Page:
Sistani Calls for ‘Civil State’ in Iraq
Iraqi politicians — whether Shiites, Sunnis or Kurds — have for years tried to drag supreme Shiite cleric Ali al-Sistani into their ongoing political conflicts. To this day, certain parties have not grown tired in their efforts, through any means possible, to bridge the wide gap between the prevailing view in Najaf — based on religious figures maintaining distance from politics — and the prevailing theory in the Iranian city of Qom — based on religious figures assuming political roles.
However, Sistani — a charismatic man who adheres to a near-obsolete legacy that is hard to change — resisted, and is resisting, all of these attempts. He is doing so not only out of an ascetic desire to abstain from politics and power, but also to protect millions of his Shiite followers throughout the world from the effects of severing the thin line between the religious Shiite figure and the political leader.
Sistani recently issued a serious of highly significant recommendations through his representative in Karbala regarding the crisis represented by the Sunni demonstrations in Iraq. He said that he is calling for a “civil state,” based on respect for the law and the constitution, human rights, and equality.
This supreme Islamic religious figure did not talk about a “religious state,” nor did he fill his speech to politicians and the public with religious expressions, Quranic verses, or sayings from the prophet. Rather, with clarity and in a language understood throughout the world, he called for “a civil state.”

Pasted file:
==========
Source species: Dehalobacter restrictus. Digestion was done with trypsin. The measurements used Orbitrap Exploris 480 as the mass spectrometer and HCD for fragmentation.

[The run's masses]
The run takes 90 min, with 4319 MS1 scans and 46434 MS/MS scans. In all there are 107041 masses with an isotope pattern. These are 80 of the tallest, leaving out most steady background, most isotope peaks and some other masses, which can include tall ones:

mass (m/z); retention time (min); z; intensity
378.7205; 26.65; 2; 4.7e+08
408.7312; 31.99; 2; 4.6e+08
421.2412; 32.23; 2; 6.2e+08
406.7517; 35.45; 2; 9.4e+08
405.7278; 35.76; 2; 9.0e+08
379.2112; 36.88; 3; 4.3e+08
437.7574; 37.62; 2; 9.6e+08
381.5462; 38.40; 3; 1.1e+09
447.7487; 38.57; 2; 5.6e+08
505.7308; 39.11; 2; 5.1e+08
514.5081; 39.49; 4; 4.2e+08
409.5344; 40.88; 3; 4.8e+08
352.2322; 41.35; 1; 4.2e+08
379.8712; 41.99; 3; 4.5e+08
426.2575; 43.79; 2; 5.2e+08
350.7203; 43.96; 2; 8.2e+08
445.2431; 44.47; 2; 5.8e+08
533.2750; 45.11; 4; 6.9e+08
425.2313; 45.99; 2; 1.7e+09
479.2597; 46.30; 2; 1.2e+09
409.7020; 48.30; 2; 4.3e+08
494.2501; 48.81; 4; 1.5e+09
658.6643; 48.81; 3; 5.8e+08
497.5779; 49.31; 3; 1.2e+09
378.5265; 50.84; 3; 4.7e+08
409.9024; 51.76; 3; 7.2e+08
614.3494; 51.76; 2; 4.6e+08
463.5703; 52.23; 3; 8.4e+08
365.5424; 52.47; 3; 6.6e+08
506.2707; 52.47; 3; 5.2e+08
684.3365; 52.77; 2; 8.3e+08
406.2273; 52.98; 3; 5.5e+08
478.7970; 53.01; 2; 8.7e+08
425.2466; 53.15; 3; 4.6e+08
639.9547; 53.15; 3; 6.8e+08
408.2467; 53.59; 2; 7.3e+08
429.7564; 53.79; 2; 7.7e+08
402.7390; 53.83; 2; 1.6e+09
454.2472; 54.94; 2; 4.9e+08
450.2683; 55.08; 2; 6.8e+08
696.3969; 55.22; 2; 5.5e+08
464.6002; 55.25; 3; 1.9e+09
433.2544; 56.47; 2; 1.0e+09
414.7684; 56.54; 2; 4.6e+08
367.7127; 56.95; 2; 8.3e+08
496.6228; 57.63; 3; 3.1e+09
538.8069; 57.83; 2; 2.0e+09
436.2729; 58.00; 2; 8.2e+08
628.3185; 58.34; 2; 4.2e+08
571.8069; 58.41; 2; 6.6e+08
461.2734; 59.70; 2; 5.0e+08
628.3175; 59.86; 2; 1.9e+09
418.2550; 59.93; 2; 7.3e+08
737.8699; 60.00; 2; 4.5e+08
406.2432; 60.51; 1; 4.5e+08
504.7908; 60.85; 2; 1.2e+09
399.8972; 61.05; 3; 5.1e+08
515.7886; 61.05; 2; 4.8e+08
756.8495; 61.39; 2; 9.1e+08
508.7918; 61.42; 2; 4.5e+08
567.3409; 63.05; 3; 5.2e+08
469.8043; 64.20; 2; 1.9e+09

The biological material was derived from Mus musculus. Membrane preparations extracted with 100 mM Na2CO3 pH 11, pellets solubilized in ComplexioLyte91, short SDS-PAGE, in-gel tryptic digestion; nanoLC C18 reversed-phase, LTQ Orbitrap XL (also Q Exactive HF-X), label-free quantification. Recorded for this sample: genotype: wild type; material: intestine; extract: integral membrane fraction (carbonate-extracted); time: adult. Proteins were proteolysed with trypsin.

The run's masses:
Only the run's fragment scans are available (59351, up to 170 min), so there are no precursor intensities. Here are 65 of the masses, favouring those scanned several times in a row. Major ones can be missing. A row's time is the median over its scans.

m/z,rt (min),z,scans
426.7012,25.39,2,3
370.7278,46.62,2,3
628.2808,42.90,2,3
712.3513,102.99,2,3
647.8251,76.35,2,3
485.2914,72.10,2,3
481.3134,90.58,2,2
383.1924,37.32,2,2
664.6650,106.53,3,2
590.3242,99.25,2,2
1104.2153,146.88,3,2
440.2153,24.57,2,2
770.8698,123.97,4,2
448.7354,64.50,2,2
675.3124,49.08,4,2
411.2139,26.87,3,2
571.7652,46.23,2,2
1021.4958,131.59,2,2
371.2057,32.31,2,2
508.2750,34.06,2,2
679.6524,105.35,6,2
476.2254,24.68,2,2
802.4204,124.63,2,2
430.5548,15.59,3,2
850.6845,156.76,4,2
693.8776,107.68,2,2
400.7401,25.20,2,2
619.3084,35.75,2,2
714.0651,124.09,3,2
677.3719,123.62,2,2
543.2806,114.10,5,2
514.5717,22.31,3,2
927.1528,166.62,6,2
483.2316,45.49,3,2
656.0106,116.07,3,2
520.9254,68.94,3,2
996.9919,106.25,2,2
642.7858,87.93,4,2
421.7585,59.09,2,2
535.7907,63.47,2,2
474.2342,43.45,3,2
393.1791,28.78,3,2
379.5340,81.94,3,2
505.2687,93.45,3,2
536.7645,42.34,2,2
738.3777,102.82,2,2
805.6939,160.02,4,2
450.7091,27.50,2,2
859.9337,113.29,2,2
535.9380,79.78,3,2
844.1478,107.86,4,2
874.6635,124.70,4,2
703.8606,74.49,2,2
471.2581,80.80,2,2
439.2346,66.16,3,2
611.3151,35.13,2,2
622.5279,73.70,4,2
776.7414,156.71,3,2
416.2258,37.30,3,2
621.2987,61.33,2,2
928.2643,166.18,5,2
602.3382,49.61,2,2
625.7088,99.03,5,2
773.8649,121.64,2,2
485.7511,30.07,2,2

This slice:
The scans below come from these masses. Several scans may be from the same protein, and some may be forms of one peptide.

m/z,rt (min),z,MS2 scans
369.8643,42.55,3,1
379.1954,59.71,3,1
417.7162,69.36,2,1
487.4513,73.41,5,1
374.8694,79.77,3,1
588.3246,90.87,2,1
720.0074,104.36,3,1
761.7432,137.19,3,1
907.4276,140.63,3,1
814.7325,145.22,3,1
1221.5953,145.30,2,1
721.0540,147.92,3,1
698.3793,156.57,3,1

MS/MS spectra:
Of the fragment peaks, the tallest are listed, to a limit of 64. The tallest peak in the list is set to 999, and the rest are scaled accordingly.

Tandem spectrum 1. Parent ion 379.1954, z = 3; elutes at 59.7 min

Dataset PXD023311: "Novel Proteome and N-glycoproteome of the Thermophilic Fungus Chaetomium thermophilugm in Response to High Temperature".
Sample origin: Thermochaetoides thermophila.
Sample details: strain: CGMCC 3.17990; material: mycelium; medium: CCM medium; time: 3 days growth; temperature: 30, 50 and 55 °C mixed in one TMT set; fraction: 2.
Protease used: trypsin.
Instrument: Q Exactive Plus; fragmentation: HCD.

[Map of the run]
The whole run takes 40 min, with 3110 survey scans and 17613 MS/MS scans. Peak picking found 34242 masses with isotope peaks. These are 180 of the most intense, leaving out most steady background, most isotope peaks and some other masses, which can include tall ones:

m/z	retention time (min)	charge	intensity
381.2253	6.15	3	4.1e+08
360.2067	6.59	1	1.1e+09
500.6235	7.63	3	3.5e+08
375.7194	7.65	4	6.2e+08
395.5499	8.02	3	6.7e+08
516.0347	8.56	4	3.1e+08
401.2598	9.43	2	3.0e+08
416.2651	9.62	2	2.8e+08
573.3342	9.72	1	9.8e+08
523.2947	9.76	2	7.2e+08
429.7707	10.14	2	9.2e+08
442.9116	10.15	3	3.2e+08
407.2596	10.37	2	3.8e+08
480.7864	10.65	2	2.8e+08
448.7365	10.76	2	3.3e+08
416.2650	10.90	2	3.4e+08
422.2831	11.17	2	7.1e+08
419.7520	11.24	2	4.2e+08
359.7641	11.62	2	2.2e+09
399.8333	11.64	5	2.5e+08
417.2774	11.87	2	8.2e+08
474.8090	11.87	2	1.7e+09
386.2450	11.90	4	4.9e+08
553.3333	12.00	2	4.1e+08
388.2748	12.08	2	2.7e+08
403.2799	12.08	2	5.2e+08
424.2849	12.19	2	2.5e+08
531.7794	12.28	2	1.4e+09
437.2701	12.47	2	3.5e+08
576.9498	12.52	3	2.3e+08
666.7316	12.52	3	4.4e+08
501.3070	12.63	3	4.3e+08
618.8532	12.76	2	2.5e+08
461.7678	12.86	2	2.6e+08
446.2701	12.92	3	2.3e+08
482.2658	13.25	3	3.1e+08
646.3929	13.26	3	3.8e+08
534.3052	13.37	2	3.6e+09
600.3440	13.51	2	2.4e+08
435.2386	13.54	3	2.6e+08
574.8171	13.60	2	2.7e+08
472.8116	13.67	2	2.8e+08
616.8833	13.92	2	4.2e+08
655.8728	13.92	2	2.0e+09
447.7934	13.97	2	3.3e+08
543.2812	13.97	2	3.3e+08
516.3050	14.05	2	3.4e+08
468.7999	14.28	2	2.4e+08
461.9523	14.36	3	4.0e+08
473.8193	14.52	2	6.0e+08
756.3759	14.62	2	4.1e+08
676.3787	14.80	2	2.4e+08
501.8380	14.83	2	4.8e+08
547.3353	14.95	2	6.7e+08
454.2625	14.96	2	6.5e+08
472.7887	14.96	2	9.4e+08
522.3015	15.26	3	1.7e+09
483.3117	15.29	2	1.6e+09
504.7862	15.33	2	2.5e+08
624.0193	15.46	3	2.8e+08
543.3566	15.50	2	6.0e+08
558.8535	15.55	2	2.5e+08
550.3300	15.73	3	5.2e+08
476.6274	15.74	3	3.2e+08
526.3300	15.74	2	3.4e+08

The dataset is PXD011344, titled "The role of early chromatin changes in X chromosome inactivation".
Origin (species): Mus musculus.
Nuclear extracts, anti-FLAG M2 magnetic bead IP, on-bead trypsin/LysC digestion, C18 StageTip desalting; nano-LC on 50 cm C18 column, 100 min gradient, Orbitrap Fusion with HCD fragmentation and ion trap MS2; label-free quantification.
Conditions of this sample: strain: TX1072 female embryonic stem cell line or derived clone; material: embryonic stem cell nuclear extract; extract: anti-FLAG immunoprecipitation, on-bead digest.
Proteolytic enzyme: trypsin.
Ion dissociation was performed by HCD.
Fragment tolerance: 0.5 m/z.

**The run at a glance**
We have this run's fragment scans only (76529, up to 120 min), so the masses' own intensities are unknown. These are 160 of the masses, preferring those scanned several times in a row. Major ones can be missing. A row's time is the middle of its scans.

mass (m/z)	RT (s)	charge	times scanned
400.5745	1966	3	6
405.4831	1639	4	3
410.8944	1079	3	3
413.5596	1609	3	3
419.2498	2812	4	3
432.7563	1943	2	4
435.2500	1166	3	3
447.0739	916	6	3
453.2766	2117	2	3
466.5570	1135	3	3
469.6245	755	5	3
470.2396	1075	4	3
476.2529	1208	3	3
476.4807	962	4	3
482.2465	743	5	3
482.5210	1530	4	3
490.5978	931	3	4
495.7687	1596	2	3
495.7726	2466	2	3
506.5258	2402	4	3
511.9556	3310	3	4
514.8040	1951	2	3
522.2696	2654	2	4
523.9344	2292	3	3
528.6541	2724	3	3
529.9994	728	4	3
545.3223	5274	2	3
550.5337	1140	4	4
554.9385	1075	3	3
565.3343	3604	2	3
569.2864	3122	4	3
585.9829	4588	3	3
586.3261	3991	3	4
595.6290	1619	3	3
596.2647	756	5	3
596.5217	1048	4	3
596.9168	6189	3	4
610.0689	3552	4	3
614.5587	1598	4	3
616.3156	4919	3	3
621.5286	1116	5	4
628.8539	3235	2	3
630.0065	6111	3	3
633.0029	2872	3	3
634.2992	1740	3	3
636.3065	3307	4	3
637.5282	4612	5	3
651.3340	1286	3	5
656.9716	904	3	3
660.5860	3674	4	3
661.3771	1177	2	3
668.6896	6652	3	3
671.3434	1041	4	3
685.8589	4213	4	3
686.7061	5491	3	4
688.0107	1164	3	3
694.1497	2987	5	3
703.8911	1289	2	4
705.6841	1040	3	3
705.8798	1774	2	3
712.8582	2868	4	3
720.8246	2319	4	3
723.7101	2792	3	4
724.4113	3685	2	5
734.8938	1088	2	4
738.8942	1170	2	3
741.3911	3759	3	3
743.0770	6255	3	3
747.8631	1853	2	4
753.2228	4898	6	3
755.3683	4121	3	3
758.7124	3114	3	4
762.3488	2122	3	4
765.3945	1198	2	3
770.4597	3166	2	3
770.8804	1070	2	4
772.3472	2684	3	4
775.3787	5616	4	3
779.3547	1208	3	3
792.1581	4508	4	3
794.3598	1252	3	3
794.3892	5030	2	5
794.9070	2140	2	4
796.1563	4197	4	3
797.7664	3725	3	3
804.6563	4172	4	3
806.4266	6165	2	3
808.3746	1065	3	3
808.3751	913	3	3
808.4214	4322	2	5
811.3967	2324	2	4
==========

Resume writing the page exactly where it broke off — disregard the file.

This understanding not only means that Sistani deeply understands the movements within Islamic communities, and their diversity and conflicting visions regarding a “religious state” and its limits, but that he — like most senior Islamic clerics throughout history — fundamentally looks at society and the role of religion as an interactive, not unilateral, relationship. It was this vision that has allowed the Shiite sect to adapt to ongoing political and historical developments throughout history. And it is this same vision that allowed religion, and its position vis-à-vis politics, to be based on the idea of independence, not dependency or hostility.
Sistani’s vision differs from that of many Shiite religious and political leaders. Some of them still maintain the dream that the religious authorities will one day take charge of the premiership, while Sistani views religion as something symbolic of history, place and time, more than a governmental function.
A few days ago, Sistani met with the representative of the Secretary-General of the United Nations in Baghdad, Martin Kobler, and discussed with him the crisis relating to the demonstrations. The two men agreed on a road map that must be adopted to solve this crisis.
This meeting comes following a period of nearly three years in which Sistani had closed the door to Iraqi politicians. He did so as a result of his displeasure at their performance, and to force them to practice politics away from any religious or sectarian influence. He wanted politics to be practiced as “job” not as a “religious mission.” Yet when the crisis reached a dangerous level, Sistani had no choice but to clarify his understanding of the state. He views the state as a “civil” entity in which there is no difference between Shiites, Sunnis and Kurds, except at the ballot boxes. It is a state of “law,” where a modern constitution is harmonious with human rights; democracy is the basis, the judiciary rules. It is a “peaceful” state, meaning respect for international rules and law and discipline within the parameters of international peace and security.